It’s unlikely that he would want to jump from the ending of one long-running scandal into the beginning of another.
And let’s not forget, the Tar Heels are coming off a 2015 season where they tallied a school-record 11 wins and won the ACC Coastal Division Title.
He wouldn’t exactly have to leave North Carolina to chase more wins in the future, either, given the amount of talent UNC returns next season.
Fedora was unavailable for comment on the issue, as it is the longstanding policy of both he and UNC Athletic Director Bubba Cunningham to not comment on any type of coaching speculation.http://chapelboro.com/sports/unc-sports/speculation-surrounds-fedora-following-briles-firing-at-baylor
When UNC men’s lacrosse head coach Joe Breschi broke down into tears following last weekend’s win over Notre Dame, it capped off what had been an extremely emotional week for the Tar Heels.
Their task this week in Philadelphia, though, is to try and set those emotions aside as they prepare to face the No. 7 Loyola Greyhounds in the Final Four on Saturday.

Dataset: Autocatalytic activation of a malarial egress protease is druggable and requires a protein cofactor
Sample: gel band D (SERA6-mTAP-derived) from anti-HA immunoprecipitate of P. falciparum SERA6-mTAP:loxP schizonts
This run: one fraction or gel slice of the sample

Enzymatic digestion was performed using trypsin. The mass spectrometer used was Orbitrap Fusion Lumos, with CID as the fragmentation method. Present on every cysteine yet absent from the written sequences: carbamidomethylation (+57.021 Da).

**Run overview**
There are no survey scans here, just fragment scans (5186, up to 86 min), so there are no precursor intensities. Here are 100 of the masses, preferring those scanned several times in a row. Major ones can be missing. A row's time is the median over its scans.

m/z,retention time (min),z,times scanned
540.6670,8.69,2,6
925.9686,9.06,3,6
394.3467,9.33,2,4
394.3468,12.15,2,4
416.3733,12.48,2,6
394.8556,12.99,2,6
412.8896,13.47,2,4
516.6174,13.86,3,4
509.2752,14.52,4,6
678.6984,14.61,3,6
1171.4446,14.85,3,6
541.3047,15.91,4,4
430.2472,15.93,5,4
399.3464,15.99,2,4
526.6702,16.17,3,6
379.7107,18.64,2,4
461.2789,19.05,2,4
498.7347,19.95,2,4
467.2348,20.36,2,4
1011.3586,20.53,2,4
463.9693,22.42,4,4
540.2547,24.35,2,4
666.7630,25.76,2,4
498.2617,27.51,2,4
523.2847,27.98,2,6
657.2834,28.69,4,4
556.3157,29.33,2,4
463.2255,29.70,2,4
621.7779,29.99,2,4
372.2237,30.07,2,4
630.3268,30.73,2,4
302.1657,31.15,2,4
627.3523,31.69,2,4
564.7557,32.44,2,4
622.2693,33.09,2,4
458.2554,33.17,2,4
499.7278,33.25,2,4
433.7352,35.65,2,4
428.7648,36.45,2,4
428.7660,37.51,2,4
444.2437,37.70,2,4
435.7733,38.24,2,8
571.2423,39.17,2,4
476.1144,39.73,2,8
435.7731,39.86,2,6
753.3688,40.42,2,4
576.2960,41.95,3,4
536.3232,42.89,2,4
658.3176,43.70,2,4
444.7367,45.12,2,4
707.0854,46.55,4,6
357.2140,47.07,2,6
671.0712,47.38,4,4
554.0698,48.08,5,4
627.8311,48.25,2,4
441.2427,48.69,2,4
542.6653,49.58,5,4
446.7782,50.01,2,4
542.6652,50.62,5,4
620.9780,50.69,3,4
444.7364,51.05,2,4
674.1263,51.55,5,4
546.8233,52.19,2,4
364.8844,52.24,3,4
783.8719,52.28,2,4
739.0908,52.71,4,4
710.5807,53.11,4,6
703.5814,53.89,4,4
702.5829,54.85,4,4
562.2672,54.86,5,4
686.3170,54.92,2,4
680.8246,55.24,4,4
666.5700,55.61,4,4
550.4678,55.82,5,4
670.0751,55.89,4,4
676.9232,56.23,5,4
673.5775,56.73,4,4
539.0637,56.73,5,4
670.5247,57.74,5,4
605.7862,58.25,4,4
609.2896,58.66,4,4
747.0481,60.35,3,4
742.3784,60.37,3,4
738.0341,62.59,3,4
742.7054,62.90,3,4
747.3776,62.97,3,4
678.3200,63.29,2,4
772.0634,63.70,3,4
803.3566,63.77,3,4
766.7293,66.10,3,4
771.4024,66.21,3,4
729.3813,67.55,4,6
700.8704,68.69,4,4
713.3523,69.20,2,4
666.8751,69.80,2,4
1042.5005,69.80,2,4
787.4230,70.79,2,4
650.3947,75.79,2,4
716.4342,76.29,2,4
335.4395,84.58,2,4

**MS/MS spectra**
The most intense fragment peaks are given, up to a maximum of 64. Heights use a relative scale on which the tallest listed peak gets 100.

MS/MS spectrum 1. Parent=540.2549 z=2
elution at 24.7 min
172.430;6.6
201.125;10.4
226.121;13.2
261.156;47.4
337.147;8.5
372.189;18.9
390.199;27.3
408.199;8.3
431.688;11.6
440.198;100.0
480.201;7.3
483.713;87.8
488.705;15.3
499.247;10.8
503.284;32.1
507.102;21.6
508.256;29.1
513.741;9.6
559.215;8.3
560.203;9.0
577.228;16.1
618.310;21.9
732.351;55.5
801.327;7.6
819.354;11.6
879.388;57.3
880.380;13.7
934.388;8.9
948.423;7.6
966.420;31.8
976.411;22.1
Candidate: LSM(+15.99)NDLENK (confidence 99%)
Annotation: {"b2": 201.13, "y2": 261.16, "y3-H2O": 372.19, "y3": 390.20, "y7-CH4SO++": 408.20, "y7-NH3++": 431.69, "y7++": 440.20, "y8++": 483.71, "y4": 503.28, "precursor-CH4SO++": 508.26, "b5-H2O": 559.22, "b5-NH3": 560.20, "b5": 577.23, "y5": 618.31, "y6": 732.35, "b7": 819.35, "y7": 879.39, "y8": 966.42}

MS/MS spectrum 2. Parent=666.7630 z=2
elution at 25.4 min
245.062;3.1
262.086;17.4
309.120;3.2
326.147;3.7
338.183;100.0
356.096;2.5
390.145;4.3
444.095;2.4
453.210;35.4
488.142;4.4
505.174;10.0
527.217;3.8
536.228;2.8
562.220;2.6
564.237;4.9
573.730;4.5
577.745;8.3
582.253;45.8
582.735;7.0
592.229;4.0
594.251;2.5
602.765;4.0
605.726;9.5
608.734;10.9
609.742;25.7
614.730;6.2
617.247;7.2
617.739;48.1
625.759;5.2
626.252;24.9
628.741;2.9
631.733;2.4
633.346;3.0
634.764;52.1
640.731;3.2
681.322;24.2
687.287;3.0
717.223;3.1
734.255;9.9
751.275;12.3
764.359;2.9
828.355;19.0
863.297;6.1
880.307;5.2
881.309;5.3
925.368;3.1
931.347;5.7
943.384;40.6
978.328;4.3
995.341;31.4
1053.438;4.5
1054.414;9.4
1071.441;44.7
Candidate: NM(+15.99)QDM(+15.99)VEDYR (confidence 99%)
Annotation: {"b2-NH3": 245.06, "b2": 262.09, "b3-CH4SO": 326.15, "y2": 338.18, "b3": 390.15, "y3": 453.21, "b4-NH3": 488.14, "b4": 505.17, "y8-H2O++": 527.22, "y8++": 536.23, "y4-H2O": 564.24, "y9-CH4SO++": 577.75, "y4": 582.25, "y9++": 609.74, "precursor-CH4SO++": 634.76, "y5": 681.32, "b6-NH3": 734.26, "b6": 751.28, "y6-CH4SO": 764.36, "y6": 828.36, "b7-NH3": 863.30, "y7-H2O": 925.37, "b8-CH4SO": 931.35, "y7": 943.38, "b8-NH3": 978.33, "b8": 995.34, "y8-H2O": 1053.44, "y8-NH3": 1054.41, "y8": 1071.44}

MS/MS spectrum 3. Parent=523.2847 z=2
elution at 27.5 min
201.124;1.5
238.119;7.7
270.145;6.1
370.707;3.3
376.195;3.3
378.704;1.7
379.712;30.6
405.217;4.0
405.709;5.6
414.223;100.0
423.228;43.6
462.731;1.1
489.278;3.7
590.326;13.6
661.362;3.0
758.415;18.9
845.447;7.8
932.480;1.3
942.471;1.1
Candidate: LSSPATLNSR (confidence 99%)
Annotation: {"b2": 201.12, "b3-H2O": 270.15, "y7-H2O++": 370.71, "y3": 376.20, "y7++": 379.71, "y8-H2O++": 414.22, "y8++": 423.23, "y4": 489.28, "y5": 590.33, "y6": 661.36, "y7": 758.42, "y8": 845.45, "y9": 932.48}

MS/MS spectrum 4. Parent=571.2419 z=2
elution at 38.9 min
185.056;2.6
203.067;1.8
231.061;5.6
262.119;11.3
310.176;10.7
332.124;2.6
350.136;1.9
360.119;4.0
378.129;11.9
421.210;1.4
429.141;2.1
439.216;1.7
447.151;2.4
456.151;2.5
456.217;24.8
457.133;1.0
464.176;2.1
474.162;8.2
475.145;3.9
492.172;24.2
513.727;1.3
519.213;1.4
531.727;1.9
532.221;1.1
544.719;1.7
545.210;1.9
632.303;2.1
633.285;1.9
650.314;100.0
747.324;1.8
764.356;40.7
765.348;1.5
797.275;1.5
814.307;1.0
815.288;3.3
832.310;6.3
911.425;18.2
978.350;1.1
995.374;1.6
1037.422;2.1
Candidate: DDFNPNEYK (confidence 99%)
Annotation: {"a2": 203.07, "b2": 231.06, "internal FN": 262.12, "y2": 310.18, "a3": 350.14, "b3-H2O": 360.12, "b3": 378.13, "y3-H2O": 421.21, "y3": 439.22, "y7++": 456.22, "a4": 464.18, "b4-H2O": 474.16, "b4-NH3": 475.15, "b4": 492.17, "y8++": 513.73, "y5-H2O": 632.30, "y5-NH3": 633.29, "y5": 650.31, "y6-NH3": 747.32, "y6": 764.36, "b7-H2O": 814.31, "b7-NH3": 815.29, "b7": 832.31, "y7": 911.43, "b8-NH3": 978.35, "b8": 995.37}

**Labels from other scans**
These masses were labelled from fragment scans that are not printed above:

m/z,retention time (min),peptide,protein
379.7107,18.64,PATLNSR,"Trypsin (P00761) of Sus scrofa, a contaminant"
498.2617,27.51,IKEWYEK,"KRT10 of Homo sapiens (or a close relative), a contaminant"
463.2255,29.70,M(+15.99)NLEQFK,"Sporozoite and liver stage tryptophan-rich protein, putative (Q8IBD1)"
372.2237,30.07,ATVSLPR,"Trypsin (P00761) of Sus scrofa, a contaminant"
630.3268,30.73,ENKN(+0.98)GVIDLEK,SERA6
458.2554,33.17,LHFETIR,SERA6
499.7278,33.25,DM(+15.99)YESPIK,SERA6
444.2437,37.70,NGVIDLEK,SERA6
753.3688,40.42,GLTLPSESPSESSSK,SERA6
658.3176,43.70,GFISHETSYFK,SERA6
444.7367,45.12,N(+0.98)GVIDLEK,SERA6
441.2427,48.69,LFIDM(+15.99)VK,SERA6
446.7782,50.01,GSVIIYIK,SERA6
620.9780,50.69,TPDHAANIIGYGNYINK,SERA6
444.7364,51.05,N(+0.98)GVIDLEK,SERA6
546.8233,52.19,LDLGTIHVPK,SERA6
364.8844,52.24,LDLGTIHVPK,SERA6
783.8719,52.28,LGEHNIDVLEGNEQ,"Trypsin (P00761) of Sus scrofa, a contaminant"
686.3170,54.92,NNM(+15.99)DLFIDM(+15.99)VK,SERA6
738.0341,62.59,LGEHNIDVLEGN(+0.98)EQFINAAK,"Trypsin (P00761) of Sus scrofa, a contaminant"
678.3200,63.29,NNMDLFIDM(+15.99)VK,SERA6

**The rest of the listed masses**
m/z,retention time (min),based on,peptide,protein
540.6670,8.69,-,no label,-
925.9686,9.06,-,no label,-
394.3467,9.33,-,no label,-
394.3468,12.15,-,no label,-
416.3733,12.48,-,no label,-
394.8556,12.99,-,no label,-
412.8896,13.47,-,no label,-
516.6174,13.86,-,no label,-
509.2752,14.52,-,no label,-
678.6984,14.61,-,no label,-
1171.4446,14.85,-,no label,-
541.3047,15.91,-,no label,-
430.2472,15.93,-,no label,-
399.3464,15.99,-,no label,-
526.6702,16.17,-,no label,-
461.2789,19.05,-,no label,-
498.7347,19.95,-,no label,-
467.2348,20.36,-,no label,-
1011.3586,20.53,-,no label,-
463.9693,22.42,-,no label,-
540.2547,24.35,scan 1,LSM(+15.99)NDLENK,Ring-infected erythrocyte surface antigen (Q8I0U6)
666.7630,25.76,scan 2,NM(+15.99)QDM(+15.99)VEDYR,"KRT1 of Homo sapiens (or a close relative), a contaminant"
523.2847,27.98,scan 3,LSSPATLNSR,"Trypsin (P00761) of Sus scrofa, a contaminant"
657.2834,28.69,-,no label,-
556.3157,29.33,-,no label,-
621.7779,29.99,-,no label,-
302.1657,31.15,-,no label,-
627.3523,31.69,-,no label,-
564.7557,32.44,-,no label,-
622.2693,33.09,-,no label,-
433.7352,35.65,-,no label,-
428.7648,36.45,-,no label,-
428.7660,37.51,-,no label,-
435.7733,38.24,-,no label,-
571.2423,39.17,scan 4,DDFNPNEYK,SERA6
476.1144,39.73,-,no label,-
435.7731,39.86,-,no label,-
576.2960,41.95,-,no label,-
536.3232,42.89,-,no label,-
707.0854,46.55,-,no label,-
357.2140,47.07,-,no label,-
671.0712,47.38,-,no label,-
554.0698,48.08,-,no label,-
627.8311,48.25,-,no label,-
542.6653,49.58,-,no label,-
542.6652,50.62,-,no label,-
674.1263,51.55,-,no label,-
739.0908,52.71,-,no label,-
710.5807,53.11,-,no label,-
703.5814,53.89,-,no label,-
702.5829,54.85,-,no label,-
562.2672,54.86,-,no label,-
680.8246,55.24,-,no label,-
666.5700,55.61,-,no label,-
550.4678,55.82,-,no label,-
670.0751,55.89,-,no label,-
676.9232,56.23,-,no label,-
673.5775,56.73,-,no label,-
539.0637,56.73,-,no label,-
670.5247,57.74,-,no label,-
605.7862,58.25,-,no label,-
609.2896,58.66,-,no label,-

A self-proclaimed “big relationship guy,” Breschi and his team shared a few special moments when UNC had to travel to Columbus, Ohio—where he once coached at Ohio State—for its quarterfinal matchup against the Fighting Irish.
Not only were the Tar Heels seeking their first Final Four spot in over two decades, their coach was returning to the state where—in 2004–his 3-year-old son, Michael, was struck and killed by an SUV outside his preschool.
Add all that together, and it’s obvious why Breschi–considered a father figure by many of his players–had a hard time holding his emotions back during the week.
“I think at every team meeting over the weekend, I cried” Breschi said at Tuesday’s press conference. “Just by talking about different moments throughout, visiting the cemetery and so forth.
“When Patrick Kelly said he wanted to speak to the team before the game at our team meal, I said absolutely.”